The learning process goes on -- pandemic or no pandemic.
The passing of knowledge must continue under any and all circumstances.
“There is no greater purpose in life,” according to secular views best expressed by Morgan Freeman’s character in Lucy.
And our students have a lot of catching up to do.
This, we fully agree with and strongly support a ranking Senate official in calling for a re-calibration of the education program in the face of the still raging pandemic.
Even though President Duterte has expressed his views on the issue, this should not stop education stakeholders from fine-tuning the ways which would allow our young to learn amidst the pandemic without making them sick, according to Senate President Pro Tempore Ralph G. Recto.
In a statement, Recto said:
Finding alternatives to face-to-face instruction is like answering a multiple choice test. To be sick should not be one of them.
Let us find the mix that will allow the 30 million children of this country to continue with their education without putting them in harm's way.
Let us see to it that even if schools are locked down, education is not placed in quarantine.
This can be done by customizing the alternatives -- distance learning, TV or radio-based instruction, home schooling, modular distance learning, online courses, ALS (Alternative Learning Systems), even radically-reduced class sizes in zero-COVID zones -- into one blend that will meet a learner's socioeconomic profile.
I have high confidence in the ability of the teachers of this land to adapt to the new normal, more so if they are empowered with the right tools to make a learner-centered adjustment.
In the meantime, let us work on our IT infrastructure to close the digital divide. The role of telcos -- including the third one -- to ramp up internet speed and penetration is crucial if lessons will be coursed via broadband.
Education should be deemed as an essential activity.
Our failure to work around the virus will spawn a lost generation that will hurt the future of this country. It will harm children of poor families who have embraced education as a ticket out of poverty. It will widen the gap between rich and poor.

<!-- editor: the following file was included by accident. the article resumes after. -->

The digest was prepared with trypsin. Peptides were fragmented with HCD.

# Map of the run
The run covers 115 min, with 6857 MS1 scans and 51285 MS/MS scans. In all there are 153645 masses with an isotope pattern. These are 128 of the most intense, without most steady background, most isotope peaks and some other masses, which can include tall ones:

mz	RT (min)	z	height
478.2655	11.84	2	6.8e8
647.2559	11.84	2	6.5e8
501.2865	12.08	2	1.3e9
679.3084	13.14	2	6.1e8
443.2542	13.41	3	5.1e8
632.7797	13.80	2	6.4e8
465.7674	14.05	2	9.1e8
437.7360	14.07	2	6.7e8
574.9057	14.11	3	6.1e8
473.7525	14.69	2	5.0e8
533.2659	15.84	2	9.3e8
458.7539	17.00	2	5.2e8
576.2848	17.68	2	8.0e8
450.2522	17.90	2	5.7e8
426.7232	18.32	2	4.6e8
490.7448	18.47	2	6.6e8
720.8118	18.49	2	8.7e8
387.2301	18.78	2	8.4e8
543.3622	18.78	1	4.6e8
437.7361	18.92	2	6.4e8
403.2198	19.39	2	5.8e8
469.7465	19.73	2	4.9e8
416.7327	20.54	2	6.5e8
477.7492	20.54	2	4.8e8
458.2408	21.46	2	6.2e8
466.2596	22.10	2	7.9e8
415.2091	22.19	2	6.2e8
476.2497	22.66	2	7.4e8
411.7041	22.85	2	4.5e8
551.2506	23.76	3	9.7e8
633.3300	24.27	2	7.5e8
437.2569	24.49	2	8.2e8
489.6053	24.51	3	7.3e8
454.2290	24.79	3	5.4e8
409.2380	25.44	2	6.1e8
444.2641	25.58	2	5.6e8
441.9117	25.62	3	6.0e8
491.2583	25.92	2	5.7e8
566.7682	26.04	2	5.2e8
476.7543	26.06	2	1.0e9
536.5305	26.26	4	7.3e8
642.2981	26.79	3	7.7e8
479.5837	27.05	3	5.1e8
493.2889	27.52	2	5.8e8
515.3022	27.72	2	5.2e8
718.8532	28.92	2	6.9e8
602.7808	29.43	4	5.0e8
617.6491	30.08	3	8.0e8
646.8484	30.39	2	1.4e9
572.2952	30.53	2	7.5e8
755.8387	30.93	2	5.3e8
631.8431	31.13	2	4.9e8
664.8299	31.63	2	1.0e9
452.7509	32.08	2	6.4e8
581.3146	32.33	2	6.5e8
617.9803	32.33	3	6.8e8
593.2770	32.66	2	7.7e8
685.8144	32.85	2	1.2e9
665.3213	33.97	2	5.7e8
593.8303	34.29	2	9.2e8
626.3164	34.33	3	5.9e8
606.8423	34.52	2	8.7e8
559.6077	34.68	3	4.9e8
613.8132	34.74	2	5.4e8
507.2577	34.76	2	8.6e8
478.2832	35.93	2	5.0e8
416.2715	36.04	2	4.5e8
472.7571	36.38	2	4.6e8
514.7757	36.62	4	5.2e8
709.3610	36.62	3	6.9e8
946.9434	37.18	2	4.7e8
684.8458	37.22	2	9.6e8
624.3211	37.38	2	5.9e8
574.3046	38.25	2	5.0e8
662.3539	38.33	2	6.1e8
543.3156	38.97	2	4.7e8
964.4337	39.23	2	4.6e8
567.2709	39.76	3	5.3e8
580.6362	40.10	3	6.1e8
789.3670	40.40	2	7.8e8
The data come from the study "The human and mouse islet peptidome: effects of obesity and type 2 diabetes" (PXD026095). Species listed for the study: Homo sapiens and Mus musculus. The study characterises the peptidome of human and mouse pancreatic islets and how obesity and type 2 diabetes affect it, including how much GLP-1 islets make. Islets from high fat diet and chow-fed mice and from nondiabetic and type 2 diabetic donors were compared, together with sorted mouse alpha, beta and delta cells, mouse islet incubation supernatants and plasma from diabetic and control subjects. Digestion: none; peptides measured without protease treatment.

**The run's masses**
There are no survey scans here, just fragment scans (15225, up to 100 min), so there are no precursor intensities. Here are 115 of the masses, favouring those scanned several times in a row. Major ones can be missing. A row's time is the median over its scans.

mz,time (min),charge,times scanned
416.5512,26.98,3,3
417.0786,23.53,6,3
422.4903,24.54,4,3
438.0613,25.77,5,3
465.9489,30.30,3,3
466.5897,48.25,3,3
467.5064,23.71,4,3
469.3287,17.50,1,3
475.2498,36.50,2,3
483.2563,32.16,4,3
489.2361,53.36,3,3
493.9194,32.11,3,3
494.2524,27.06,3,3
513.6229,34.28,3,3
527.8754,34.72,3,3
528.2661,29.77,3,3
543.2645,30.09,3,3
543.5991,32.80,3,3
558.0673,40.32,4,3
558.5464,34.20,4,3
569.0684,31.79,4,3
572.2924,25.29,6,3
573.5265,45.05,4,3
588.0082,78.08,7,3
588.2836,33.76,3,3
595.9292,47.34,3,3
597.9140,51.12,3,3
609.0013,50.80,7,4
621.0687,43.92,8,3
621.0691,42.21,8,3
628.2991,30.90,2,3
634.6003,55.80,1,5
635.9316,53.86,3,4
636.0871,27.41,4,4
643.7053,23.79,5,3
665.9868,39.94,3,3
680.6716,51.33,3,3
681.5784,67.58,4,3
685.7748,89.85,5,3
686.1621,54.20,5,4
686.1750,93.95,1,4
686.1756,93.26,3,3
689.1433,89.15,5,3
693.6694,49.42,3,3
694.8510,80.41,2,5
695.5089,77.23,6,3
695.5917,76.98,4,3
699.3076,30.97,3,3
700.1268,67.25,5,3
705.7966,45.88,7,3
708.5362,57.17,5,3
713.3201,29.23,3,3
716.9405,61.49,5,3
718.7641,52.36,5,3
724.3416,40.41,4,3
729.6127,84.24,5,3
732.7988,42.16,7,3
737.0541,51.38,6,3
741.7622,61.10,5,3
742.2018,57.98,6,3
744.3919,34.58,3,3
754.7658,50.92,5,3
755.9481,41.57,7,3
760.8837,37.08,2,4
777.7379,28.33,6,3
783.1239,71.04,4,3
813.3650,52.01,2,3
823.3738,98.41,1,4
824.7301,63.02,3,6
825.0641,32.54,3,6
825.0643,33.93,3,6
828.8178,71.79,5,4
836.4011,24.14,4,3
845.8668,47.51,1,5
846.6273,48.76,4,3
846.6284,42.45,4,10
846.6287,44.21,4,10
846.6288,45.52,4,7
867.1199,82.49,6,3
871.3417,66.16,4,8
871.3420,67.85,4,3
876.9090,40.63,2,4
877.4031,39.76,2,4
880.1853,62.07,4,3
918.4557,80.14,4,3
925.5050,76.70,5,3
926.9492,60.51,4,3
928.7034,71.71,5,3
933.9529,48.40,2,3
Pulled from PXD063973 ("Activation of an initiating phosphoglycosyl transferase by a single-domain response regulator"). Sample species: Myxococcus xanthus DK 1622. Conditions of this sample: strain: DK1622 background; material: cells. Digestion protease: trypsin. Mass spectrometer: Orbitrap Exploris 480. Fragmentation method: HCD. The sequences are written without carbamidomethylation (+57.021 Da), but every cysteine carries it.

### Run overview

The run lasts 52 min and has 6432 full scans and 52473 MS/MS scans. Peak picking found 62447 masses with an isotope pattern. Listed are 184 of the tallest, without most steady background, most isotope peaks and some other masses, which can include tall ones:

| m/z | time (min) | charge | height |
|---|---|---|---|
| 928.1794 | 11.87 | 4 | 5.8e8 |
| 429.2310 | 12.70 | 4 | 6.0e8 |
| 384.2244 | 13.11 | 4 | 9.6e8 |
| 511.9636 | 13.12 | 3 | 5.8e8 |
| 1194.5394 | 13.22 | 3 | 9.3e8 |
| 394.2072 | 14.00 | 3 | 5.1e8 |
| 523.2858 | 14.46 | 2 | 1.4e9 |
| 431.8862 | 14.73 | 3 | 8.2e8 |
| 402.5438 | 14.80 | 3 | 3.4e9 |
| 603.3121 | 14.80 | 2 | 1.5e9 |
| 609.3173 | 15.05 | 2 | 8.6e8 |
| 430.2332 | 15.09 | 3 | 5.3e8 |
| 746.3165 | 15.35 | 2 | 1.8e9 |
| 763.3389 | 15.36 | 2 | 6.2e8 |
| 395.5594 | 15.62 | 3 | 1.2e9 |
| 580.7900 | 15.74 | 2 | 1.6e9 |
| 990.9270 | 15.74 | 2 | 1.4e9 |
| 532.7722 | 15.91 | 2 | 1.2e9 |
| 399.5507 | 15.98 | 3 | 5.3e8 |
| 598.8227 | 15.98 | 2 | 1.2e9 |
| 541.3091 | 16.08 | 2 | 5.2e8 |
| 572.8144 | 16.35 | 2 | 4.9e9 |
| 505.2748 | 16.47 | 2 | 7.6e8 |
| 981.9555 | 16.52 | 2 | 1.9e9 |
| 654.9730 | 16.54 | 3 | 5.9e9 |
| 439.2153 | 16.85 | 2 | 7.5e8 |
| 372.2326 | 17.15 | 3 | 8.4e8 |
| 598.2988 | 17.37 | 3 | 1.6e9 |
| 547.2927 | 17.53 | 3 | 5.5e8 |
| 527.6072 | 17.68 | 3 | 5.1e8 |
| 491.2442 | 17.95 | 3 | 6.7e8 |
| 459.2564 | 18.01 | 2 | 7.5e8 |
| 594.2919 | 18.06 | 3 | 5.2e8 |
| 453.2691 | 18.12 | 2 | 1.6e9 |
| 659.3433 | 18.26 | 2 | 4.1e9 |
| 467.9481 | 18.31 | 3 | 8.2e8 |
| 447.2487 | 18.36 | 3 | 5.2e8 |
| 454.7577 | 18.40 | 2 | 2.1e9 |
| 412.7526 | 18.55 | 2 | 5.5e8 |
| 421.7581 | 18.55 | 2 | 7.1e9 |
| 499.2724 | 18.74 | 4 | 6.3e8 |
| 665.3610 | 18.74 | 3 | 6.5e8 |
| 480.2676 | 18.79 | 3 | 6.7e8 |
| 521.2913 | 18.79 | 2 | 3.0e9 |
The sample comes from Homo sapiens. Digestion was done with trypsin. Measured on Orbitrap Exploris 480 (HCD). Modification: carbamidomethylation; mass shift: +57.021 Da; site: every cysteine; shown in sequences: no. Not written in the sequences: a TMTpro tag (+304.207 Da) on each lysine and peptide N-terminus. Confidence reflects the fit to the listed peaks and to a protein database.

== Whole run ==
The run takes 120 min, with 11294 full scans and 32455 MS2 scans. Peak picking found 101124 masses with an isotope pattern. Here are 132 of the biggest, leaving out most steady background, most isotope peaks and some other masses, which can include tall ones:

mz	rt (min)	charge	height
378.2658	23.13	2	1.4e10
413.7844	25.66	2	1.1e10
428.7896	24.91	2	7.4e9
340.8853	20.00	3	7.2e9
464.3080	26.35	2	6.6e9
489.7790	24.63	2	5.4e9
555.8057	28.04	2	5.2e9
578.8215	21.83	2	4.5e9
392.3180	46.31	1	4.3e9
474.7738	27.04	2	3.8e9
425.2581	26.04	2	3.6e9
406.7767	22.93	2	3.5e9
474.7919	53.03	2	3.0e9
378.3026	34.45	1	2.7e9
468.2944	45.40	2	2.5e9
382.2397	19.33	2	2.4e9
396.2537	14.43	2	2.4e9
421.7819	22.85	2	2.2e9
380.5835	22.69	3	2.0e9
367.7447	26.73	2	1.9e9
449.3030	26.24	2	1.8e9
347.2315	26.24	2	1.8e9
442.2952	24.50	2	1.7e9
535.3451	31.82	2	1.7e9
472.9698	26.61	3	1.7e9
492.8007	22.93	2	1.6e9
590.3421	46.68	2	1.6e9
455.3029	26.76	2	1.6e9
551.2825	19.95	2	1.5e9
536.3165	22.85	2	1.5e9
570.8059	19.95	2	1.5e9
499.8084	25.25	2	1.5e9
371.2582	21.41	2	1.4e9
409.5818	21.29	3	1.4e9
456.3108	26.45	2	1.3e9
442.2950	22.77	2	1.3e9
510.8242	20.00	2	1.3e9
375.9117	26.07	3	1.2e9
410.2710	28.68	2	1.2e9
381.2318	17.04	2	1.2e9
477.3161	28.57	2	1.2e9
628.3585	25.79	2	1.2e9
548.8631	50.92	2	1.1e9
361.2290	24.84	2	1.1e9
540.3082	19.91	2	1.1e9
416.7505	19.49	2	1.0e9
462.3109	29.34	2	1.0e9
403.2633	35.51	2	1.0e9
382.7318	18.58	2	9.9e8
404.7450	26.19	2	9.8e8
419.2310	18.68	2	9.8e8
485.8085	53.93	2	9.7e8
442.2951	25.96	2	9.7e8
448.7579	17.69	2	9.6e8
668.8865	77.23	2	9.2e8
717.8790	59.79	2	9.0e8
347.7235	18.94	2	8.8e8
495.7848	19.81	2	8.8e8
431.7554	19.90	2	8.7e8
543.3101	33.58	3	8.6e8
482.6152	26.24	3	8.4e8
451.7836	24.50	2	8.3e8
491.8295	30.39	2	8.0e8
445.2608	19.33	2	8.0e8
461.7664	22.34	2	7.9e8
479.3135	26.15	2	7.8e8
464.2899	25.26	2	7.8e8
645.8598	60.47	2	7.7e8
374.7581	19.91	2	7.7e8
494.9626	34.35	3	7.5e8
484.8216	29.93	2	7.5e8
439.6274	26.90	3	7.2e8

Finding a system of instruction in which learning will not be hazardous to a child's health is hard. One particularly big challenge is how children in low-income households can cope with distance education or homeschooling.
But I have high hopes that the best minds in the land will be able to find a way, so that no child is left behind.
Meanwhile, Sen. Sherwin Gatchalian has sponsored a bill that would authorize the President to set a different date for the start of the school year nationwide or in selected areas during a state of emergency.\
Senate Bill 1541, which is in substitution of SBs 1438, 1452, and 1457 filed, respectively, by Senate President Vicente Sotto III, and Senators Francis Tolentino and Joel Villanueva, seeks to amend Section 3 of Republic Act 7797 or “An Act to Lengthen the School Calendar from Two Hundred (200) Days to Not More Than Two Hundred Twenty (220) Class Days”.
Once passed into law, the measure would empower the President, upon recommendation of the Secretary of Education, to set a different date for the start of the school year for the entire country, or any part thereof, which is under a state of emergency, calamity, or similar occurrence.
“The subject matter of this amendatory legislation is simple, but also quite important in my view as we seek to provide the National Government more flexibility in managing the school calendar amid the unique challenges posed by the coronavirus disease (Covid-19) pandemic,” Gatchalian said in his sponsorship speech.
Under RA 7977, the Secretary of Education is to set the start of the basic education school year between the first Monday of June and the last day of August.
This law served as the basis for DepEd’s decision to move the class opening to August 24 amid the persisting threat of Covid-19, and despite the Inter-Agency Task Force for the Management of Emerging Infectious Diseases' earlier recommendations to move the opening of classes to September.
The chairman of the Senate Committee on Basic Education, Arts and Culture noted that “under the usual circumstances,” this 11 to the 12-week window provides enough flexibility for the government to adjust the class schedule due to any issue that might arise.
“Unfortunately, Covid-19 has put the entire country under the most unusual of circumstances. The proposed opening of the 2020-2021 school year on August 24 has been opposed by those who fear that the physical opening of our schools may cause a spike in Covid-19 cases among school-aged children,” Gatchalian noted.
“It is in contemplation of this and similar situations that this bill proposes it be the President himself, upon the recommendation of the Secretary of Education, who shall make this critical decision,” he said.